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Edgar Wright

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ENTERTAINMENT
January 14, 2011
MOVIES Edgar Wright Triple Feature With a cinematic oeuvre that features comedic zombies, explosion-happy British village constables and guitar-wielding teen heroes, the English director distinguished himself with a unique comedic vision. He'll share inspirations and methods of his films ? "Shaun of the Dean, "Hot Fuzz" and "Scott Pilgrim Vs. the World. " New Beverly Cinema, 7165 Beverly Blvd., L.A. Fri.-Sat., 7:30 p.m., $7. (323) 938-4038. Graphation Film Festival In recent years, comic books and graphic novels have proved fertile ground for Hollywood movie adaptations.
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ENTERTAINMENT
March 2, 2014 | By Todd Martens
Steven Price, who brought an experimental edge to the sound of "Gravity," Alfonso Cuarón's 3-D outer space disaster film, won the Oscar for original score. Full of tension and a mixture of orchestral and digital sounds, Price's score serve as one of the film's characters -- the never-ending galaxy that is the film's setting.  "Every element was manipulated through a synthesizer so that you're never sure what's organic and what's electronic," Price recently told The Times . "We were very keen to avoid the conventions of a typical action score.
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ENTERTAINMENT
August 22, 2013 | By Mark Olsen
August has been a particularly rich month for movies that fall between the mindless, overblown summer superhero blockbusters and the polished prestige of the super-serious Oscar brigade to come. Edgar Wright's "The World's End" is the right movie for this moment, a comedy with action and wow-factor effects that's also tinged by regret, a light sadness and a lacerating self-awareness. Even for its flaws, it is hard to ask for more from a late summer movie than "The World's End. " The film finds the director collaborating again with Simon Pegg and Nick Frost, the trio having burst on the scene with their zombie pastiche "Shaun of the Dead" and cop sendup "Hot Fuzz.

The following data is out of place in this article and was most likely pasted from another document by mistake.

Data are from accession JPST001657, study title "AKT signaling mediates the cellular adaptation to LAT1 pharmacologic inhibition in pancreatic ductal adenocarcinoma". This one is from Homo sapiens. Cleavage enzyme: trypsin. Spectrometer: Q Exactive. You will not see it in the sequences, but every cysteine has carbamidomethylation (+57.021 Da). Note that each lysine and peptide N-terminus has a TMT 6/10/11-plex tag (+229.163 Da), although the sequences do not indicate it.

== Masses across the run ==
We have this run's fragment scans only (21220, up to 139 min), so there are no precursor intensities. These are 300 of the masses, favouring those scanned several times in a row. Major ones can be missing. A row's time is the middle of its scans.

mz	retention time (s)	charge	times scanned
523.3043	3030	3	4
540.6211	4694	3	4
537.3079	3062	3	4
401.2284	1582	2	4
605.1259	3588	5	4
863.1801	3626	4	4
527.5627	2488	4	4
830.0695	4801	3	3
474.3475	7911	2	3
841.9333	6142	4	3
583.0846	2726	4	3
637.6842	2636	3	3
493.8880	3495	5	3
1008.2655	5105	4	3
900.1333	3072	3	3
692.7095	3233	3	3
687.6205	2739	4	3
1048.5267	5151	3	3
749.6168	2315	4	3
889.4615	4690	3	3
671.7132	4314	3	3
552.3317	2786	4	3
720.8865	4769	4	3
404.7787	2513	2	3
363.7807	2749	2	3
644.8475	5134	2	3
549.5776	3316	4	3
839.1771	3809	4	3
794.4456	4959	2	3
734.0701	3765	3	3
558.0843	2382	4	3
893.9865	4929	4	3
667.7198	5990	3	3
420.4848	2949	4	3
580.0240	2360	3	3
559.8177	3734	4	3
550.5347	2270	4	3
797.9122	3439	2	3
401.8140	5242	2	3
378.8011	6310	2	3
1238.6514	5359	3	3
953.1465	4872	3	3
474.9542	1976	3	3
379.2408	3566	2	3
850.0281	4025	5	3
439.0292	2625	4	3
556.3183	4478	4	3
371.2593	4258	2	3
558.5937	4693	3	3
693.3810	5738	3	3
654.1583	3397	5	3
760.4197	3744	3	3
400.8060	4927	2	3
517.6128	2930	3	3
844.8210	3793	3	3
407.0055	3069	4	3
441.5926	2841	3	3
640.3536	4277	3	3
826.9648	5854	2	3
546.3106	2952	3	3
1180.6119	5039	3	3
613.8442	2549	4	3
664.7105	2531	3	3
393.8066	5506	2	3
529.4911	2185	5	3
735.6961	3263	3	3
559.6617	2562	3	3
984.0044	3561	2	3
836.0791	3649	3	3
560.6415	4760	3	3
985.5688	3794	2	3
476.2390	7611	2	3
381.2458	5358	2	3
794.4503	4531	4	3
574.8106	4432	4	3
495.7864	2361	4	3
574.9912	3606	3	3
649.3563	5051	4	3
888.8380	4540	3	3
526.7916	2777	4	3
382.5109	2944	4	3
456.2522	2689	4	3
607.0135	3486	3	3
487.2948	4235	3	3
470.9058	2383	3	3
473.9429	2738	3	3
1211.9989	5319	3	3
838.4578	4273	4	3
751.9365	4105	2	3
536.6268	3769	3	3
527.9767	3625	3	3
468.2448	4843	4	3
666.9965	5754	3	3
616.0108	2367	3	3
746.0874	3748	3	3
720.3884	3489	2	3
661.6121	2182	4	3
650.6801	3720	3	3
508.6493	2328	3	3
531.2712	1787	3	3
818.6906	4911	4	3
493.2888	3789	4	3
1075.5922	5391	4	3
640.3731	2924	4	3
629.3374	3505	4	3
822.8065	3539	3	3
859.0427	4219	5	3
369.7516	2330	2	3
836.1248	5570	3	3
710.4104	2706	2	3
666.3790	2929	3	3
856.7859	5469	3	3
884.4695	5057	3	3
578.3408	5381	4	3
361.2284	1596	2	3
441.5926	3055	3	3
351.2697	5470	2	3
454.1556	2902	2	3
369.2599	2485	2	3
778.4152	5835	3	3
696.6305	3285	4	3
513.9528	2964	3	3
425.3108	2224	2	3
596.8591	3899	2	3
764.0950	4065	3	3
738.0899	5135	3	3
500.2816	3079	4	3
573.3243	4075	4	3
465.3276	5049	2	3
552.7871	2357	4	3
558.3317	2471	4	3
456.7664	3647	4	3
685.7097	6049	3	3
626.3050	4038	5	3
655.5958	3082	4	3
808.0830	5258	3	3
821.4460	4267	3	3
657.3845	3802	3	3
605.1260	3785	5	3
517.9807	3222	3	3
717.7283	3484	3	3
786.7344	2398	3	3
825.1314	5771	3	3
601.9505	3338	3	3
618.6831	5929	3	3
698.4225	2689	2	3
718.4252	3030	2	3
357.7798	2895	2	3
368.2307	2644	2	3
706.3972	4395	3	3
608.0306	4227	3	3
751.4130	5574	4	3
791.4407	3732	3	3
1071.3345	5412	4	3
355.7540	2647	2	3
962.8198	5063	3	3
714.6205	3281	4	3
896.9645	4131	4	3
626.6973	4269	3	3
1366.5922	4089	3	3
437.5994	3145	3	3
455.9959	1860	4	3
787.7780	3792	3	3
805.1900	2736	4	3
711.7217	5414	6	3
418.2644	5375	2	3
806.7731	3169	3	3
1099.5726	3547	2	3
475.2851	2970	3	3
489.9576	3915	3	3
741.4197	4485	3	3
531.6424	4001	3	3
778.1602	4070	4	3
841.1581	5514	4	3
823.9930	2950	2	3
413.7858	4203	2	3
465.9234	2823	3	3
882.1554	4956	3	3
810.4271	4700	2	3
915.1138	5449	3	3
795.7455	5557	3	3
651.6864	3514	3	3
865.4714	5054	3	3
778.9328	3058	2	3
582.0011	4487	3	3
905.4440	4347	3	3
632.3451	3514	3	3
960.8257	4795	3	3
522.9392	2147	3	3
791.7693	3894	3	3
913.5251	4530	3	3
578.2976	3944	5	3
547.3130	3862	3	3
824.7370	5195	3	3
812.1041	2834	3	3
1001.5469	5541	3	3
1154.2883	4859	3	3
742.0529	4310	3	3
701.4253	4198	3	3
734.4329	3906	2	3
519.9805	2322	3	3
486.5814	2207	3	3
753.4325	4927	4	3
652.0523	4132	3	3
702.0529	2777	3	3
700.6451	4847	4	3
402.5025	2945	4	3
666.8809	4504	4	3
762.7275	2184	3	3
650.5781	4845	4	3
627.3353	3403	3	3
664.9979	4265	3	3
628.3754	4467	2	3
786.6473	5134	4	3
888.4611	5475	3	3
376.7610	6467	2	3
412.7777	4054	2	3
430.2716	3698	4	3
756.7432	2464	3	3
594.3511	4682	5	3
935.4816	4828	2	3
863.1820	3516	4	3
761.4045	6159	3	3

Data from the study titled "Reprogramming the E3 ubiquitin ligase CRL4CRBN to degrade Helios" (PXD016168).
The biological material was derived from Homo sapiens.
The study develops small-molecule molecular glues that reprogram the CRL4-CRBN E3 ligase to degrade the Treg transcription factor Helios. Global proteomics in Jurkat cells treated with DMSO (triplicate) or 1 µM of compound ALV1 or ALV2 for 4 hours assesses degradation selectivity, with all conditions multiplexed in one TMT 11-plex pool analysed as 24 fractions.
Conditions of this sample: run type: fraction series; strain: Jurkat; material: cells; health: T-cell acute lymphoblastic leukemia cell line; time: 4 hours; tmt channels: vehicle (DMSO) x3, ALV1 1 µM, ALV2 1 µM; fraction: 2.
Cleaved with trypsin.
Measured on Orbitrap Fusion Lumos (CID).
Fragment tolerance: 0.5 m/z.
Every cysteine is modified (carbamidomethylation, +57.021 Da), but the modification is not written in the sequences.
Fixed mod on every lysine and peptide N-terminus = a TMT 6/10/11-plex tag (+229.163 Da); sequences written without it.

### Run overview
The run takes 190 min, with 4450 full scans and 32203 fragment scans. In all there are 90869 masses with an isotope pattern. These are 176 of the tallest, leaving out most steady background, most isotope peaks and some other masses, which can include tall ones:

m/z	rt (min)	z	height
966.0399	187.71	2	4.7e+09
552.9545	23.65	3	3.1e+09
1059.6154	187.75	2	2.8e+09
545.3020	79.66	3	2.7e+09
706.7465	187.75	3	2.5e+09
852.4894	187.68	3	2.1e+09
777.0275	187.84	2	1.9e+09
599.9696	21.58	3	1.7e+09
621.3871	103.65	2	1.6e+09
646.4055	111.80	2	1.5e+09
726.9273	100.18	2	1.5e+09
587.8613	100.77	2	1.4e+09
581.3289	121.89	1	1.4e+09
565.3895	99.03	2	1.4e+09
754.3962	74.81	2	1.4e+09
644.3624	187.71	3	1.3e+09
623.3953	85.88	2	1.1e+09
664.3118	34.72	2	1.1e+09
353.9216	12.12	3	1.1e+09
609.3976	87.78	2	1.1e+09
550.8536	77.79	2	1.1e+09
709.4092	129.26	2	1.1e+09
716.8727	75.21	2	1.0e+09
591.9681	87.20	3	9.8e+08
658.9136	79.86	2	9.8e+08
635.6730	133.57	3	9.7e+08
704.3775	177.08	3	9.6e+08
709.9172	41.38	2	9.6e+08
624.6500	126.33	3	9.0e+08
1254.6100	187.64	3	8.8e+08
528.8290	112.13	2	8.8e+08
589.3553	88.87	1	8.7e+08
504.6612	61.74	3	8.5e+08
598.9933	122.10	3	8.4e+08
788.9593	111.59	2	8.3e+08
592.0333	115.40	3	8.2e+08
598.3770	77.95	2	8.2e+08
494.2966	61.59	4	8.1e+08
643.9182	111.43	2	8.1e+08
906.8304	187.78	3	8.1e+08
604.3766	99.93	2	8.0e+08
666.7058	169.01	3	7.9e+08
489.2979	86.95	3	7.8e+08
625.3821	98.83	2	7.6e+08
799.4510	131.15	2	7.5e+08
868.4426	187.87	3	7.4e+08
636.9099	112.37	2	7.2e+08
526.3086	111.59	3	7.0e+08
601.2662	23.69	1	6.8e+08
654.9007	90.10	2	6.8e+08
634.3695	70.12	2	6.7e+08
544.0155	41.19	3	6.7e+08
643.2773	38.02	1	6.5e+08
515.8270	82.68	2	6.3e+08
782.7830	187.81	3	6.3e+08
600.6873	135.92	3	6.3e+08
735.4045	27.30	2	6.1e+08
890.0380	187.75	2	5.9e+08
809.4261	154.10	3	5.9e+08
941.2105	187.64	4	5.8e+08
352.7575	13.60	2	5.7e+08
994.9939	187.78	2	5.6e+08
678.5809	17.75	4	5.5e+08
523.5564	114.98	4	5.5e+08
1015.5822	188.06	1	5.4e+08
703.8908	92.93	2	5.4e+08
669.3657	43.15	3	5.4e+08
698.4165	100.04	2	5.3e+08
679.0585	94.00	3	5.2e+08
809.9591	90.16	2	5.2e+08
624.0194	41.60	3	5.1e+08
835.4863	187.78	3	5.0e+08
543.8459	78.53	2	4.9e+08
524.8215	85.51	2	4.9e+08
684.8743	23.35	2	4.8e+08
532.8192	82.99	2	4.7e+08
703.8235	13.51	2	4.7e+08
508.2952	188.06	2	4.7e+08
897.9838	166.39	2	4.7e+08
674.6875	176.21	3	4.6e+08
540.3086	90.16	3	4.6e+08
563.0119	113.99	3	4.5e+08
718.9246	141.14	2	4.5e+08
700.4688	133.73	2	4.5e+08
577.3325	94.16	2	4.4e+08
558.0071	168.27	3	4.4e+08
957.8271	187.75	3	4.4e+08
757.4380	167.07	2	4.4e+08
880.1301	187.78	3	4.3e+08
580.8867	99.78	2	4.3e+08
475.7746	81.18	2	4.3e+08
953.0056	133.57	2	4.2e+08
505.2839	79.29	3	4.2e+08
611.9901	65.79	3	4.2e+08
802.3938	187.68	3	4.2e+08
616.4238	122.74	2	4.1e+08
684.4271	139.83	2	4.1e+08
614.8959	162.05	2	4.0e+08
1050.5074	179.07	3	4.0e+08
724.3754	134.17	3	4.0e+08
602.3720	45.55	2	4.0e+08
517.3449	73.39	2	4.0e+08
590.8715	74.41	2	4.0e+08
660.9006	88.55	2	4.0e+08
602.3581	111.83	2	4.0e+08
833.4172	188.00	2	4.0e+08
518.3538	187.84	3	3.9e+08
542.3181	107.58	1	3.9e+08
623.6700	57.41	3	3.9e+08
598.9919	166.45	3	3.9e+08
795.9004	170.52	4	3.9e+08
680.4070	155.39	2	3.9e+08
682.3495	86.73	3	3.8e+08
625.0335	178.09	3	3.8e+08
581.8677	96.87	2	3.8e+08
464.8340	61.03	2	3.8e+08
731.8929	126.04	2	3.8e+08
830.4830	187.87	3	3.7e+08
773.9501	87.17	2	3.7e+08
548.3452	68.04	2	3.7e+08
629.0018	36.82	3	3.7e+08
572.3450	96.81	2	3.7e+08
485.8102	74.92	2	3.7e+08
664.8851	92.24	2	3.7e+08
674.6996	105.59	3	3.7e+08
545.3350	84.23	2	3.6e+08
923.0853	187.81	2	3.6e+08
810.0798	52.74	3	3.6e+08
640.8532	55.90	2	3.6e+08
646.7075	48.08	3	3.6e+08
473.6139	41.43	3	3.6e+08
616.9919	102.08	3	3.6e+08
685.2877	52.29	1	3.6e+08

ENTERTAINMENT
February 8, 2014 | By Robert Abele
We could start with why a hermit-like London writer, steeped in research about Victorian-era killers and afraid of being murdered himself, would keep his ratty flat in near total darkness. But the dreary, loud, amateurish horror-comedy “A Fantastic Fear of Everything” starring Simon Pegg as said author, isn't terribly interested in logic. Or continuity. Or filmmaking acumen. Or, most glaringly, laughs. Writer/director Crispian Mills, a rock musician making his feature directing debut, starts with an interminable set-up in which a bushy-haired Pegg -- in bathrobe and briefs and evincing a sort of reverse charm from his engaging turns in pal Edgar Wright's movies (“Shaun of the Dead,” “The World's End”)
ENTERTAINMENT
August 17, 2013 | By Glenn Whipp
Labor Day is almost here and we're deep enough into the calendar year that when a film critic declares a picture to be "light-years the most entertaining movie of the year," we sit up and take notice -- even if the year as a whole has been almost entirely bereft of "entertaining" movies, or, at least, the kind of movies that aspire to merely entertain and not make you dwell on tragedy ("Fruitvale Station"), the emptiness of our culture ("The Bling Ring") or the struggles that come with aging and evolving with someone you love ("Before Midnight")